IMO you should only do it if you want to change the visibility level of your constructor, i.e. make it private or package protected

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Although nothing is gained by adding the constructor explicitly at the technical level, there are potentially reasons to do it. One would be if the class is instantiated via reflection, you may want to put some documentation on the default constructor to indicate that it is required even though adding a new constructor would not cause a compilation error.

Another is that some coding standards prefer it in order to explicitly indicate you thought about what kind of constructor this class is supposed to have.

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+1 for "class is instantiated via reflection": Some frameworks may do this, and not having a no-arg constructor will break them (at runtime :-( ). But this should definitely be documented in the constructor javadocs. –  sleske Apr 26 '10 at 11:29

Because you believe in the second sentence of the zen of python :

Explicit is better than implicit.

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Is that true? I can think of a lot of annoying consequences of such a statement... (Always explicitly extending Object, for one.) –  froadie Feb 18 '10 at 21:24
    
I would say it is. At worst, you'll be verbose, but it can't do any harm and it put everything in front of you when looking for a bug or trying to figure out the big picture. In your specific case, I've never been fond of this syntaxic sugar : if my class can produce instances, it needs a constructor, so why hiding it ? My dislike may come from the contrast between the general verbosity of Java and suddenly, special bonus offer : the constructor is included. There is no shame with having a constructor, right ? –  Hubert Feb 18 '10 at 22:02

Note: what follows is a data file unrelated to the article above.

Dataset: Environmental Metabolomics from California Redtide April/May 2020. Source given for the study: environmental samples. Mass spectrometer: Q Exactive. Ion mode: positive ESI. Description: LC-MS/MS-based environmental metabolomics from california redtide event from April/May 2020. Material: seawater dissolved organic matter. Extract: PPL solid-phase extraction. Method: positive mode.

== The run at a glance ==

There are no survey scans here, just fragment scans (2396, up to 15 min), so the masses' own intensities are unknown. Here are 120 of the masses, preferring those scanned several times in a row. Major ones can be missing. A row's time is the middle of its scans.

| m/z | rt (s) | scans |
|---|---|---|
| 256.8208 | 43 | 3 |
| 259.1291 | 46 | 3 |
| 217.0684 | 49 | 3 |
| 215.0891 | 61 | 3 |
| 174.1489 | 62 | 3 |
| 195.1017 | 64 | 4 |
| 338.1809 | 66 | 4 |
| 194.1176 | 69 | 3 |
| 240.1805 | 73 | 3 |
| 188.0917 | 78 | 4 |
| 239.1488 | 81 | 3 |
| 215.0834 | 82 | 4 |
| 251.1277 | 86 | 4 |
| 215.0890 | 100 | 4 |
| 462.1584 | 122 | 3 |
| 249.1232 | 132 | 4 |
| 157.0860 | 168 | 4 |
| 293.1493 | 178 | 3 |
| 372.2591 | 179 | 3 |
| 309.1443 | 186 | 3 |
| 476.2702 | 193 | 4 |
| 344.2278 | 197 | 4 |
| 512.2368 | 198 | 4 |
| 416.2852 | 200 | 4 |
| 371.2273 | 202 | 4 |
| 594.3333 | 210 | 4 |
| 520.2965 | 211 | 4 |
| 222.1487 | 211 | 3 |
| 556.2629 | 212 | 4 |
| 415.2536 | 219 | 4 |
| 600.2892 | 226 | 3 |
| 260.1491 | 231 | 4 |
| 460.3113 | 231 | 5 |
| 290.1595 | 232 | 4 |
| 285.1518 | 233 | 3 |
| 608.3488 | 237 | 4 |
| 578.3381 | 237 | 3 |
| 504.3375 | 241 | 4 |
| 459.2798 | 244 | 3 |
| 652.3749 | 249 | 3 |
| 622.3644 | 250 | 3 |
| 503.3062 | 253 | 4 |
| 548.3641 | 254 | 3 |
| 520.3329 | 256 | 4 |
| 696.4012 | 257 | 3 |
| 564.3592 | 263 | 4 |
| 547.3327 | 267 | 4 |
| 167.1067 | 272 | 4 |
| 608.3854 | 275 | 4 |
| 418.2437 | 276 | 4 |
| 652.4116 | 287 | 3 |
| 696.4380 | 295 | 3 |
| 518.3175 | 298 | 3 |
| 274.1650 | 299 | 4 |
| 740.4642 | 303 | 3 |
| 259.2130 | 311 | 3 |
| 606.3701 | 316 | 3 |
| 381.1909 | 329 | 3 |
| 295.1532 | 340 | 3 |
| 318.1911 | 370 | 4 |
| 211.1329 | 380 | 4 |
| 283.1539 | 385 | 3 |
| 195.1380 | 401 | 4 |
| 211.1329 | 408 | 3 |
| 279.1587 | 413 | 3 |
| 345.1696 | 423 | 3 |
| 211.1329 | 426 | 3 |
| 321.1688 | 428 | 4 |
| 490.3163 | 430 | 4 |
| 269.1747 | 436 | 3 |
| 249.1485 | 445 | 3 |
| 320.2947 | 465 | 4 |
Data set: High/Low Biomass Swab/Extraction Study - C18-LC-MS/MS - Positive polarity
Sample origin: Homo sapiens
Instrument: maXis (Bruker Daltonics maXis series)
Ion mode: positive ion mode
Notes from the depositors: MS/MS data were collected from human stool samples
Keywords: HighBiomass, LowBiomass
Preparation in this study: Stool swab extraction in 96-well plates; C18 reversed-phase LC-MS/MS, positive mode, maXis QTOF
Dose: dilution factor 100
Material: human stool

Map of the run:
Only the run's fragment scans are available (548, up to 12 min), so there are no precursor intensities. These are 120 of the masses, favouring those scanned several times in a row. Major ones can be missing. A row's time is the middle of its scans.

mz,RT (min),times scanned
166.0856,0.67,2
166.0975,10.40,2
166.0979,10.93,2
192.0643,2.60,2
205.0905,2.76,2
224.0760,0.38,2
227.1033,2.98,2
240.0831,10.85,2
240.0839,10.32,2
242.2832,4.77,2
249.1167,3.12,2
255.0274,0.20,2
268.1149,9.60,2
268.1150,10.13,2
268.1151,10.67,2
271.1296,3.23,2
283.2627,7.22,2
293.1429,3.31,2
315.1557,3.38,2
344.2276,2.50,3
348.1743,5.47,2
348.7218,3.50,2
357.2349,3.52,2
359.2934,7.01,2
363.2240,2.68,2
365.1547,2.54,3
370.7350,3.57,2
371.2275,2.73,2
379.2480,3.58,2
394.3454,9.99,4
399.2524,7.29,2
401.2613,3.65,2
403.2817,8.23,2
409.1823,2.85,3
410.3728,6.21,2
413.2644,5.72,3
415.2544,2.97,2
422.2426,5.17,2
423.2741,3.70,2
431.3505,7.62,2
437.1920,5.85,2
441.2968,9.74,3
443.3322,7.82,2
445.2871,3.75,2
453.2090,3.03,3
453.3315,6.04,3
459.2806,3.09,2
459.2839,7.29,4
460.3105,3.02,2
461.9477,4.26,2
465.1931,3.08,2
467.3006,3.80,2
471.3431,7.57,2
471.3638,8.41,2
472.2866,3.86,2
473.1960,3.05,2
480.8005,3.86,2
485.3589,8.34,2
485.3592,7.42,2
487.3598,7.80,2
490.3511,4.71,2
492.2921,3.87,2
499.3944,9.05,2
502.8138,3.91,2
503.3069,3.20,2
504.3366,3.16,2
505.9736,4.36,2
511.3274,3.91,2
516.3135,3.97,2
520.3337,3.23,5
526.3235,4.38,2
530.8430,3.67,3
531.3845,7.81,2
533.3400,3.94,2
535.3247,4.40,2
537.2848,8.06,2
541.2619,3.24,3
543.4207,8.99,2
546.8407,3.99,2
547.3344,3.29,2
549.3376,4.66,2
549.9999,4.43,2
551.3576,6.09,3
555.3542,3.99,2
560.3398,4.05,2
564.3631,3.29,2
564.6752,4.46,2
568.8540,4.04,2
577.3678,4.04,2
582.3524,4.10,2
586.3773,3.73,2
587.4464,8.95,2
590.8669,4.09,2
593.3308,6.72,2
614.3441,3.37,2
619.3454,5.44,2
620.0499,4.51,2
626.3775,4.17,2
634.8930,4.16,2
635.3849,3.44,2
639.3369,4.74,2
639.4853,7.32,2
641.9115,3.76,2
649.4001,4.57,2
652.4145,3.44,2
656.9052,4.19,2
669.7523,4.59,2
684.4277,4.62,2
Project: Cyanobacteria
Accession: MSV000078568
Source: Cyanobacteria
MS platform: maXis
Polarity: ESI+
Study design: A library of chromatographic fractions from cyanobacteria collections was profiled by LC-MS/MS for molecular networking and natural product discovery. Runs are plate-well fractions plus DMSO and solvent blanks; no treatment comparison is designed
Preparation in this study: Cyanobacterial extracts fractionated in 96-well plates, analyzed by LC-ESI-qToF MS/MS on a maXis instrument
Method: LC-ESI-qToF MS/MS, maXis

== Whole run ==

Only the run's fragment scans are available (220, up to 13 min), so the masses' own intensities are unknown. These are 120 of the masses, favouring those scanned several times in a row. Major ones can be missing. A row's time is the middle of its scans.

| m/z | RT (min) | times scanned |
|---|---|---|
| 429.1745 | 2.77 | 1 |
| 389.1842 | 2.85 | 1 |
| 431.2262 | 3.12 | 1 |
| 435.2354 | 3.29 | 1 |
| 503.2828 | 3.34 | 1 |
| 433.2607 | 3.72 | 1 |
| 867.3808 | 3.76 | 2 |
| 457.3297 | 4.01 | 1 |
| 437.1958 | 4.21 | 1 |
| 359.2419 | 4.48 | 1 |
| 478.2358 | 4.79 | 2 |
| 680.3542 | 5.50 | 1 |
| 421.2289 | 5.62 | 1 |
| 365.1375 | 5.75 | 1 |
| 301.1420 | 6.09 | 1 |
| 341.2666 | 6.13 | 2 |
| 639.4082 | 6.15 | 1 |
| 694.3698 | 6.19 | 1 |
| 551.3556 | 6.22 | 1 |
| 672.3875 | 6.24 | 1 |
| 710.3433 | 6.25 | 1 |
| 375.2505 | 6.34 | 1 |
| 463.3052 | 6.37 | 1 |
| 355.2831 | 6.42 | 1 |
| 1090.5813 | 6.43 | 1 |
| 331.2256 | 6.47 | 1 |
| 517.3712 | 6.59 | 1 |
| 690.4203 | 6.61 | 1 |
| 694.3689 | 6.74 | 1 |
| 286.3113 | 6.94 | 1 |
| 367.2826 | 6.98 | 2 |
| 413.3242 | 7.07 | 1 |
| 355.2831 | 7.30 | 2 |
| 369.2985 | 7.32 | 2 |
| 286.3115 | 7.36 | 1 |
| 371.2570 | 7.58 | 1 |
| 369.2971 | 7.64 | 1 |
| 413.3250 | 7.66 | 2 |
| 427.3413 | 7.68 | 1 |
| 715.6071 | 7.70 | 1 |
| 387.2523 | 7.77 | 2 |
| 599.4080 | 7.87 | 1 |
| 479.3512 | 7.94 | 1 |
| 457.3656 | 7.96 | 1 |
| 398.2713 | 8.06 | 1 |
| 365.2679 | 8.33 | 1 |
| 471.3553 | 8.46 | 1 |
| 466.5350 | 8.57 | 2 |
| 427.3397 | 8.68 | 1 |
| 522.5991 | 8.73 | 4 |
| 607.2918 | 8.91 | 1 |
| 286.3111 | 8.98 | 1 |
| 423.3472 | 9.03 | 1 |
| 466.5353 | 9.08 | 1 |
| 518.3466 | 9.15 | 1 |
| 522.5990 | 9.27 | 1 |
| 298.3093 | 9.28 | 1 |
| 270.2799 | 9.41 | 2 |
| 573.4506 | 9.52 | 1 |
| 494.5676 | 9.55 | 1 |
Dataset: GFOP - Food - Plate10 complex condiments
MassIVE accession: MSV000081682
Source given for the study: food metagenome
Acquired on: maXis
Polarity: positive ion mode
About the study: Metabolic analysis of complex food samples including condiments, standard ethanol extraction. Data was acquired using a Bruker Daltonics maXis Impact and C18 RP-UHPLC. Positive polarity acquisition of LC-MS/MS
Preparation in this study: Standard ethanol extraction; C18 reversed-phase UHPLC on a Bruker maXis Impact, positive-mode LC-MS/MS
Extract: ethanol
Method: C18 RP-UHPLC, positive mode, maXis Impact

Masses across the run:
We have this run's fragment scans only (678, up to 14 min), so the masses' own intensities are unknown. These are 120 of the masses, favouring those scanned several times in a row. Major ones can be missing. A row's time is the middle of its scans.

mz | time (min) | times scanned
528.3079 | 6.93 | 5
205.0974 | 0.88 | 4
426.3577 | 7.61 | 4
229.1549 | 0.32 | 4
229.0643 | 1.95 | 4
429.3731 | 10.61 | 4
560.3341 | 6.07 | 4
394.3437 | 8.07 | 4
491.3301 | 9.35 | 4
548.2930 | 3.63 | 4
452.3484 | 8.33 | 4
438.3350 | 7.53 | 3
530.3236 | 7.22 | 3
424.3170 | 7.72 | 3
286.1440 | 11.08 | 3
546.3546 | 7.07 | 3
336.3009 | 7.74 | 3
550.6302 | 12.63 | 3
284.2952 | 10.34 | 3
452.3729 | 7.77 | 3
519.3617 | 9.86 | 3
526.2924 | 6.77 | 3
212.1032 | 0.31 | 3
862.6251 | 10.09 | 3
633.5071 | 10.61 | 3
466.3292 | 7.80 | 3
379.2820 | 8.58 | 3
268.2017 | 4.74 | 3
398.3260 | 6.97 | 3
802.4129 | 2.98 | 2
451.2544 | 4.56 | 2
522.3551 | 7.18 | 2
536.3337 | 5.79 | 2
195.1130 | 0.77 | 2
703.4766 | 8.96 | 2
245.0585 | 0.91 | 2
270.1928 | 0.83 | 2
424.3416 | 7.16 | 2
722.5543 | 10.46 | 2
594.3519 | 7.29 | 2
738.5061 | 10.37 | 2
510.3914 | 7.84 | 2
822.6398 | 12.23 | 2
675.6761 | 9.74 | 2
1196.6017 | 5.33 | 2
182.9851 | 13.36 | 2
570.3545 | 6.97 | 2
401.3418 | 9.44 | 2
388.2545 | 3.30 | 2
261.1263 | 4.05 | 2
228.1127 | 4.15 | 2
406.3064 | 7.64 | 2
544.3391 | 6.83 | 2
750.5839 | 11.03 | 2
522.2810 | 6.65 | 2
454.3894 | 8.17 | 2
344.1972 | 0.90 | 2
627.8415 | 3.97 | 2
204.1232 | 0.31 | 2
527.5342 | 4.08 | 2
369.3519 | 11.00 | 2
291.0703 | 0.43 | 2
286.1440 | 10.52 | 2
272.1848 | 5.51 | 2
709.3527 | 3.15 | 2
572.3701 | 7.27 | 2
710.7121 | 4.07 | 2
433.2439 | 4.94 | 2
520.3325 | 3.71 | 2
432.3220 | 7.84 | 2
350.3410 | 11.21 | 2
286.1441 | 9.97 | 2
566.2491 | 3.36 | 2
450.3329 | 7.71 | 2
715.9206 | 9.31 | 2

Correct me if I'm wrong (I haven't done Java in a while), but doesn't this prevent a call to the parent constructor? In which case the reasoning is obviously that the parent is going to do something automatically that you don't want to happen in this class.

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No, the super() call is still implicit. You can't avoid calling a parent constructor in Java. –  Michael Myers Feb 18 '10 at 20:30
    
@mmyers - even in a parameter constructor? Or just in the default? –  froadie Feb 18 '10 at 21:36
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if a constructor does not explicitly invoke a superclass constructor, the Java compiler automatically inserts a call to the no-argument constructor of the superclass. If the super class does not have a no-argument constructor, you will get a compile-time error. Object does have such a constructor, so if Object is the only superclass, there is no problem. –  LB40 Feb 18 '10 at 21:45

I was taught that a public default constructor was required by the java bean specification.. The wikipedia page http://en.wikipedia.org/wiki/Java_Bean also lists it as a requirement.

On the other hand, I looked at the Sun/Oracle site and couldn't find mention of it. See http://java.sun.com/developer/onlineTraining/Beans/Beans1/simple-definition.html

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Yes, but it exists implicitly, which should be fine for the java bean spec. I don't think java beans require you to explicitly create one, it just needs it to exist –  froadie Feb 18 '10 at 21:39